, from the original Roman practice of proclaiming the first days of the lunar month upon seeing the first signs of a new crescent moon and rendered plural by the Latin treatment of most recurring calendrical days.
English use of the Roman calendrical term always employs the Romans' inclusive dating, including the calends itself when counting.
The eruption of Vesuvius marks the earliest datable volcanic eruption on record, described in vivid detail by Pliny the Younger.
Roman dates often were confused in the process of copying manuscripts, so we cannot be sure of the 24 August date, and there is a chance Pliny wrote 24 October.
calendar[Lat., from Kalends], system of reckoning time for the practical purpose of recording past events and calculating dates for future plans.
The occasional intercalation of an extra month of 27 or 28 days, called Mercedonius, kept the calendar in step with the seasons.
February 2014, shows that the lure of the eruption of Vesuvius in 79 AD remains as strong as ever.
The calendar used after 46 BC is discussed under the Julian Calendar.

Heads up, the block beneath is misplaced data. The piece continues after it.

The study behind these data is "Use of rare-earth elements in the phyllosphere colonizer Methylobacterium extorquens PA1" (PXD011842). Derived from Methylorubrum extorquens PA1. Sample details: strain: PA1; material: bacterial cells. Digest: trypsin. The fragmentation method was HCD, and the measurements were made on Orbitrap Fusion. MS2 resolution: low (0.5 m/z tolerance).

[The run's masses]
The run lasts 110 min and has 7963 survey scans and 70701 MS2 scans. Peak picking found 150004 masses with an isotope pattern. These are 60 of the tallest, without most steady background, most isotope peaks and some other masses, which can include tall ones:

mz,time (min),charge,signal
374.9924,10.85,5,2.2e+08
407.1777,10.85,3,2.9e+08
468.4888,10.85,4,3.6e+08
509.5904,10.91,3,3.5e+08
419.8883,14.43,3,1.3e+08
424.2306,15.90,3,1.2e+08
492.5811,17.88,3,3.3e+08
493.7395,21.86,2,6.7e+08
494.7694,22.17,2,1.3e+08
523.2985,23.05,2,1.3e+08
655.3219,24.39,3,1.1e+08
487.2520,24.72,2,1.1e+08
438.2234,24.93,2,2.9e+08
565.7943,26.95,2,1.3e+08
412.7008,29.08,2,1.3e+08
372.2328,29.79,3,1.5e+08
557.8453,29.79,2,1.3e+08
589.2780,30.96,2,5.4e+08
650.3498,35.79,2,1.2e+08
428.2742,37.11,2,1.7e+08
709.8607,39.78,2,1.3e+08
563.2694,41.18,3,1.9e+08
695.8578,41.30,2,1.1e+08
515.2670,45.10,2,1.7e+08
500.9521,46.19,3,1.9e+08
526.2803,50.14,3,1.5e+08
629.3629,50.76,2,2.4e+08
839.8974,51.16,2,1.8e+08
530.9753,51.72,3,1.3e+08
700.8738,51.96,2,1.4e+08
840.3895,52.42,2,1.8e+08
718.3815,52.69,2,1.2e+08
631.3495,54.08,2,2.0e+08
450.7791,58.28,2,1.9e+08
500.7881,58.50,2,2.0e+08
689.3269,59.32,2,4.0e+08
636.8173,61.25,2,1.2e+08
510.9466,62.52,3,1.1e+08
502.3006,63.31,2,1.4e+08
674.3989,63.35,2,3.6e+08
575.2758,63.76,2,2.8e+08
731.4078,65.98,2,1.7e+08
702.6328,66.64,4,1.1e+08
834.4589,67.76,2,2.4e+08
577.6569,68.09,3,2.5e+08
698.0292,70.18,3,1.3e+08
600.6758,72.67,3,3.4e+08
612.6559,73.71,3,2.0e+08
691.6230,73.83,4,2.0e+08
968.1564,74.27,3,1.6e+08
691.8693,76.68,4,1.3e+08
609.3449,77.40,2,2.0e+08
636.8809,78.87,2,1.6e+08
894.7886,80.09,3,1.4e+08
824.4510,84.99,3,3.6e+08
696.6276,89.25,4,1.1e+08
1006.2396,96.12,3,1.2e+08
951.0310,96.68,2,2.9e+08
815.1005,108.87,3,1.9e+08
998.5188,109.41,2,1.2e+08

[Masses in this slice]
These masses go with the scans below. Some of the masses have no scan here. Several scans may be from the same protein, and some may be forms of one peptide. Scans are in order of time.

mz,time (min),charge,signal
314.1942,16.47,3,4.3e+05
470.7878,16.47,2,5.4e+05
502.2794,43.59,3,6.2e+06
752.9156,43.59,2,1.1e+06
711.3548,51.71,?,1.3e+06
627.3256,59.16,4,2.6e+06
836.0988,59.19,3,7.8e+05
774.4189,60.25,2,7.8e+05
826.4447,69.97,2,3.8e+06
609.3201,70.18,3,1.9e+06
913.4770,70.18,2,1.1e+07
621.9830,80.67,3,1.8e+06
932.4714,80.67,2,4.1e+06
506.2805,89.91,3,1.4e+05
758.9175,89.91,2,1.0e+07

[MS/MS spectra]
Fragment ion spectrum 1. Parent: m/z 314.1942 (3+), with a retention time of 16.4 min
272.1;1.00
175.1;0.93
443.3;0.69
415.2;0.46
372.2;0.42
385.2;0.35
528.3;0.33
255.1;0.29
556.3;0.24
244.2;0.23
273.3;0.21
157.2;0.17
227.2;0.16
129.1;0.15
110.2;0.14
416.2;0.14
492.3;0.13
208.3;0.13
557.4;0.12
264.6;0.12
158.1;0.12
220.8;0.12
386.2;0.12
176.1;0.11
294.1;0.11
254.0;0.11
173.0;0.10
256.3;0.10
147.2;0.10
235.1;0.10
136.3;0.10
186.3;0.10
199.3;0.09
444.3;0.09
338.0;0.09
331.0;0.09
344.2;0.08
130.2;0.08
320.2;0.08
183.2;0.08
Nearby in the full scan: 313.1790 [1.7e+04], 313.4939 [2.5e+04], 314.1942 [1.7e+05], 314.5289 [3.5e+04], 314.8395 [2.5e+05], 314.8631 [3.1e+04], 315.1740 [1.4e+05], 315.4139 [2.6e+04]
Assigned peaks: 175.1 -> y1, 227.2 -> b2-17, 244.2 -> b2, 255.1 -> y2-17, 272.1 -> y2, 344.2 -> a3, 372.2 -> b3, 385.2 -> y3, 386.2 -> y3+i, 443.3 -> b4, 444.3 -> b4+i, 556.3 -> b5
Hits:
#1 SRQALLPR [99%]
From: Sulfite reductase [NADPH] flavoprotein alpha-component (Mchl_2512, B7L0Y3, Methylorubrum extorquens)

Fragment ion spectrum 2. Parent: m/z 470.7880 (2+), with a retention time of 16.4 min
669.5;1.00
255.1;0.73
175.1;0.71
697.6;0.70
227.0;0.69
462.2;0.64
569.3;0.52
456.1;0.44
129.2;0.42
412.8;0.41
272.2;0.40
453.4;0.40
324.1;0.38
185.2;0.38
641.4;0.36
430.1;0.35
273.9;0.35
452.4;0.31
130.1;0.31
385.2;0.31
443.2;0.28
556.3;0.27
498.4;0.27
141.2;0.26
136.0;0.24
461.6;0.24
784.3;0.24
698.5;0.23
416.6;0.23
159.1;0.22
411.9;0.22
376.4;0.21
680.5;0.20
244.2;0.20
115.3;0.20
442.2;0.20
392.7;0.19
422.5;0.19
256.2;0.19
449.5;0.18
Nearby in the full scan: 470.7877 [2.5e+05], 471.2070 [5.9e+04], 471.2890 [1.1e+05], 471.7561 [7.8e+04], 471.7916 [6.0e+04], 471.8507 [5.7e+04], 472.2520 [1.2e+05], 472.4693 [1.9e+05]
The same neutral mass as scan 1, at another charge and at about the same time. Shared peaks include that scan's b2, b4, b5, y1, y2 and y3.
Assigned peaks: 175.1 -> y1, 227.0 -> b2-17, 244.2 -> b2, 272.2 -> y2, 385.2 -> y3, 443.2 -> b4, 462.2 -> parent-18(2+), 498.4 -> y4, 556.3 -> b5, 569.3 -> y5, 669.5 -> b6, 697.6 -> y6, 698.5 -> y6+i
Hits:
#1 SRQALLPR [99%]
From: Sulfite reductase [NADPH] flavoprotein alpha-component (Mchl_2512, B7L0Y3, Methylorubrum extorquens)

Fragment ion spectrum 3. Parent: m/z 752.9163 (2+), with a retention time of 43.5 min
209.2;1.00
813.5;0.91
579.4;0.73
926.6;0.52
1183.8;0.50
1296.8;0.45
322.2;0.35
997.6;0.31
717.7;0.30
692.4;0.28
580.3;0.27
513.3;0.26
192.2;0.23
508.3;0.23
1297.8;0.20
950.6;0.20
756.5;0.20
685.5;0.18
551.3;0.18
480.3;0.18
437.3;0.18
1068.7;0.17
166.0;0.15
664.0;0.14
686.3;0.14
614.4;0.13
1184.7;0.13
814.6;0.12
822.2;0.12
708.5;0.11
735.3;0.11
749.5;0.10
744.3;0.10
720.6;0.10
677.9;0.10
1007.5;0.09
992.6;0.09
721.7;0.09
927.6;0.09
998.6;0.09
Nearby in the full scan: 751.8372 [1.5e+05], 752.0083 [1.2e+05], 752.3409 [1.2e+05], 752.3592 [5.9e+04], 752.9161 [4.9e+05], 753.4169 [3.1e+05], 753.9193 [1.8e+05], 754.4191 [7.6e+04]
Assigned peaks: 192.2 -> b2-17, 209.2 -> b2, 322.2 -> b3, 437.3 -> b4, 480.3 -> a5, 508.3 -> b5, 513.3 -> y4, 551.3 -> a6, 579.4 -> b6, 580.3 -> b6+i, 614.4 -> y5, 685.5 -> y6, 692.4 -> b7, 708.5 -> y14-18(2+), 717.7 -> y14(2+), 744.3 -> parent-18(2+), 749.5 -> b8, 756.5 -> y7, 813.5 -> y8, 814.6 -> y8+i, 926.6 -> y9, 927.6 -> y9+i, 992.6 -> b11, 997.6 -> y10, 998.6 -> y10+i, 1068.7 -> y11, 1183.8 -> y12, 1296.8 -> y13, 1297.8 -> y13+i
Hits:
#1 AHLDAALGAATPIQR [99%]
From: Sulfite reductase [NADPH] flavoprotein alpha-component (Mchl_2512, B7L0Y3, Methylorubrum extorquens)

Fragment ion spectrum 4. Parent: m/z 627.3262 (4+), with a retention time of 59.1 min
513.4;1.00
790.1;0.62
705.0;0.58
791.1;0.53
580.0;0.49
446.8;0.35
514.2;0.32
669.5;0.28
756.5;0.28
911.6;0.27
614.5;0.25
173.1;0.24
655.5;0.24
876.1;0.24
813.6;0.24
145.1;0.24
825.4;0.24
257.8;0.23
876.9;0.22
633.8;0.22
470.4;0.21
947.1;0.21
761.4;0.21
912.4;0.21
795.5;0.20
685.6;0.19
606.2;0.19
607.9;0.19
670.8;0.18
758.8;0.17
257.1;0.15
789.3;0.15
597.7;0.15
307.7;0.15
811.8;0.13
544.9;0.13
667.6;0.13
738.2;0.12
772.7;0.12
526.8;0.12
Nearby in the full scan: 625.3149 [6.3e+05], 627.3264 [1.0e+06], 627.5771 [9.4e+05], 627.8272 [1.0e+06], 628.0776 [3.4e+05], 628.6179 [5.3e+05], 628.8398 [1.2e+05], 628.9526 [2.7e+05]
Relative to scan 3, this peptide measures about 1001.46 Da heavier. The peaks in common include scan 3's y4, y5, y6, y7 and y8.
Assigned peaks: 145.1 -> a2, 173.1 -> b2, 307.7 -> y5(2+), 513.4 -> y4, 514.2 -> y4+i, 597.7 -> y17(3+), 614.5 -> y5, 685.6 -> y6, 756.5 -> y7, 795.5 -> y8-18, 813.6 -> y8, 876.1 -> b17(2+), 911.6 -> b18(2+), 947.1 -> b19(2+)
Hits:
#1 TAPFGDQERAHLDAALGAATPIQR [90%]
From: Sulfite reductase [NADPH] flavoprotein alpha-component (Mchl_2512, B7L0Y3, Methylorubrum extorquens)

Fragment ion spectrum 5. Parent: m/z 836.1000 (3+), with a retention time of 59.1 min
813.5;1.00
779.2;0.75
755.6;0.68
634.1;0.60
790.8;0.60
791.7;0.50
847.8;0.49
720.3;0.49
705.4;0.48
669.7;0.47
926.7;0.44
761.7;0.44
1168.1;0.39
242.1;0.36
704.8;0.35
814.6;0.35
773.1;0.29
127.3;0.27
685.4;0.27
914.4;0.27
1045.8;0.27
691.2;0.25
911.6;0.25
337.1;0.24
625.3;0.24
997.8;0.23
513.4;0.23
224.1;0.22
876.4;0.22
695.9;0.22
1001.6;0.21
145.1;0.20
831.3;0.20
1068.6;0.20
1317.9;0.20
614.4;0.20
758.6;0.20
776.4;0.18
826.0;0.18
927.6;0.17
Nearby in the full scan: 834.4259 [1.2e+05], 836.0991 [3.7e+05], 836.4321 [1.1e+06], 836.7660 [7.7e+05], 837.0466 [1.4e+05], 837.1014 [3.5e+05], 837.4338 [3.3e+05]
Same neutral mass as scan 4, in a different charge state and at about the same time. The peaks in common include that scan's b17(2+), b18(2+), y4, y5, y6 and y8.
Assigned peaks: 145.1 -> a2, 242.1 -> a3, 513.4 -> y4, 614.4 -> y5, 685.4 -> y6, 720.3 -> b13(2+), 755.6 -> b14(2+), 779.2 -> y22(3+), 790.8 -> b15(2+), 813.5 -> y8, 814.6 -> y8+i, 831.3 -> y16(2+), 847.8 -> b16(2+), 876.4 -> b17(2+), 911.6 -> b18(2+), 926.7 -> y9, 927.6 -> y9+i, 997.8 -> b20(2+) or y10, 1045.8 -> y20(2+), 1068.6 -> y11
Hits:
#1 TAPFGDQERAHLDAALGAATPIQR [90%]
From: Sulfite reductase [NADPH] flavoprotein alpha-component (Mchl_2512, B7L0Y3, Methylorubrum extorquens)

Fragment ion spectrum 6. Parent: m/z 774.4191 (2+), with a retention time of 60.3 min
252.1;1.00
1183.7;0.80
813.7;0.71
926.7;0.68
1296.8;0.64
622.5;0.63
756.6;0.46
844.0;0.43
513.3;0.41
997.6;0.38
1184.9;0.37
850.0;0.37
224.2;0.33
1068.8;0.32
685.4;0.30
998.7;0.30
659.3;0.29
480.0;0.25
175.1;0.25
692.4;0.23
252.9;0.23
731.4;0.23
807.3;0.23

To begin with it was a lunar calendar containing ten months, starting at the vernal equinox, traditionally invented by Romulus, the founder of Rome, about 753 BC.But while some may quibble about the historical accuracy of the film, few viewers would dispute its summertime setting.After all, the 24 August is the established eruption date… There is strong evidence to suggest that the catastrophe occurred not in the summer but in the autumn.Support This Expert's Articles, This Category of Articles, or the Site in General Here. nine days before the Kalends or first day of September, which on Roman inclusive reckoning is 24 August,” explained Professor Andrew Wallace-Hadrill, Director of the Herculaneum Conservation Project and an expert on Pompeii, in an interview with Decoded Past.Just put your preference in the "I Would Like to Support" Box after you Click to Donate Below: “The traditional date of 24 August comes from the letter of Pliny the Younger (VI.16). “But another principal manuscript omits the month, and a series of 15 century printed editions, which used manuscripts no longer surviving, give the month as November.The Roman calendar changed its form several times in the time between the foundation of Rome and the fall of the Roman Empire.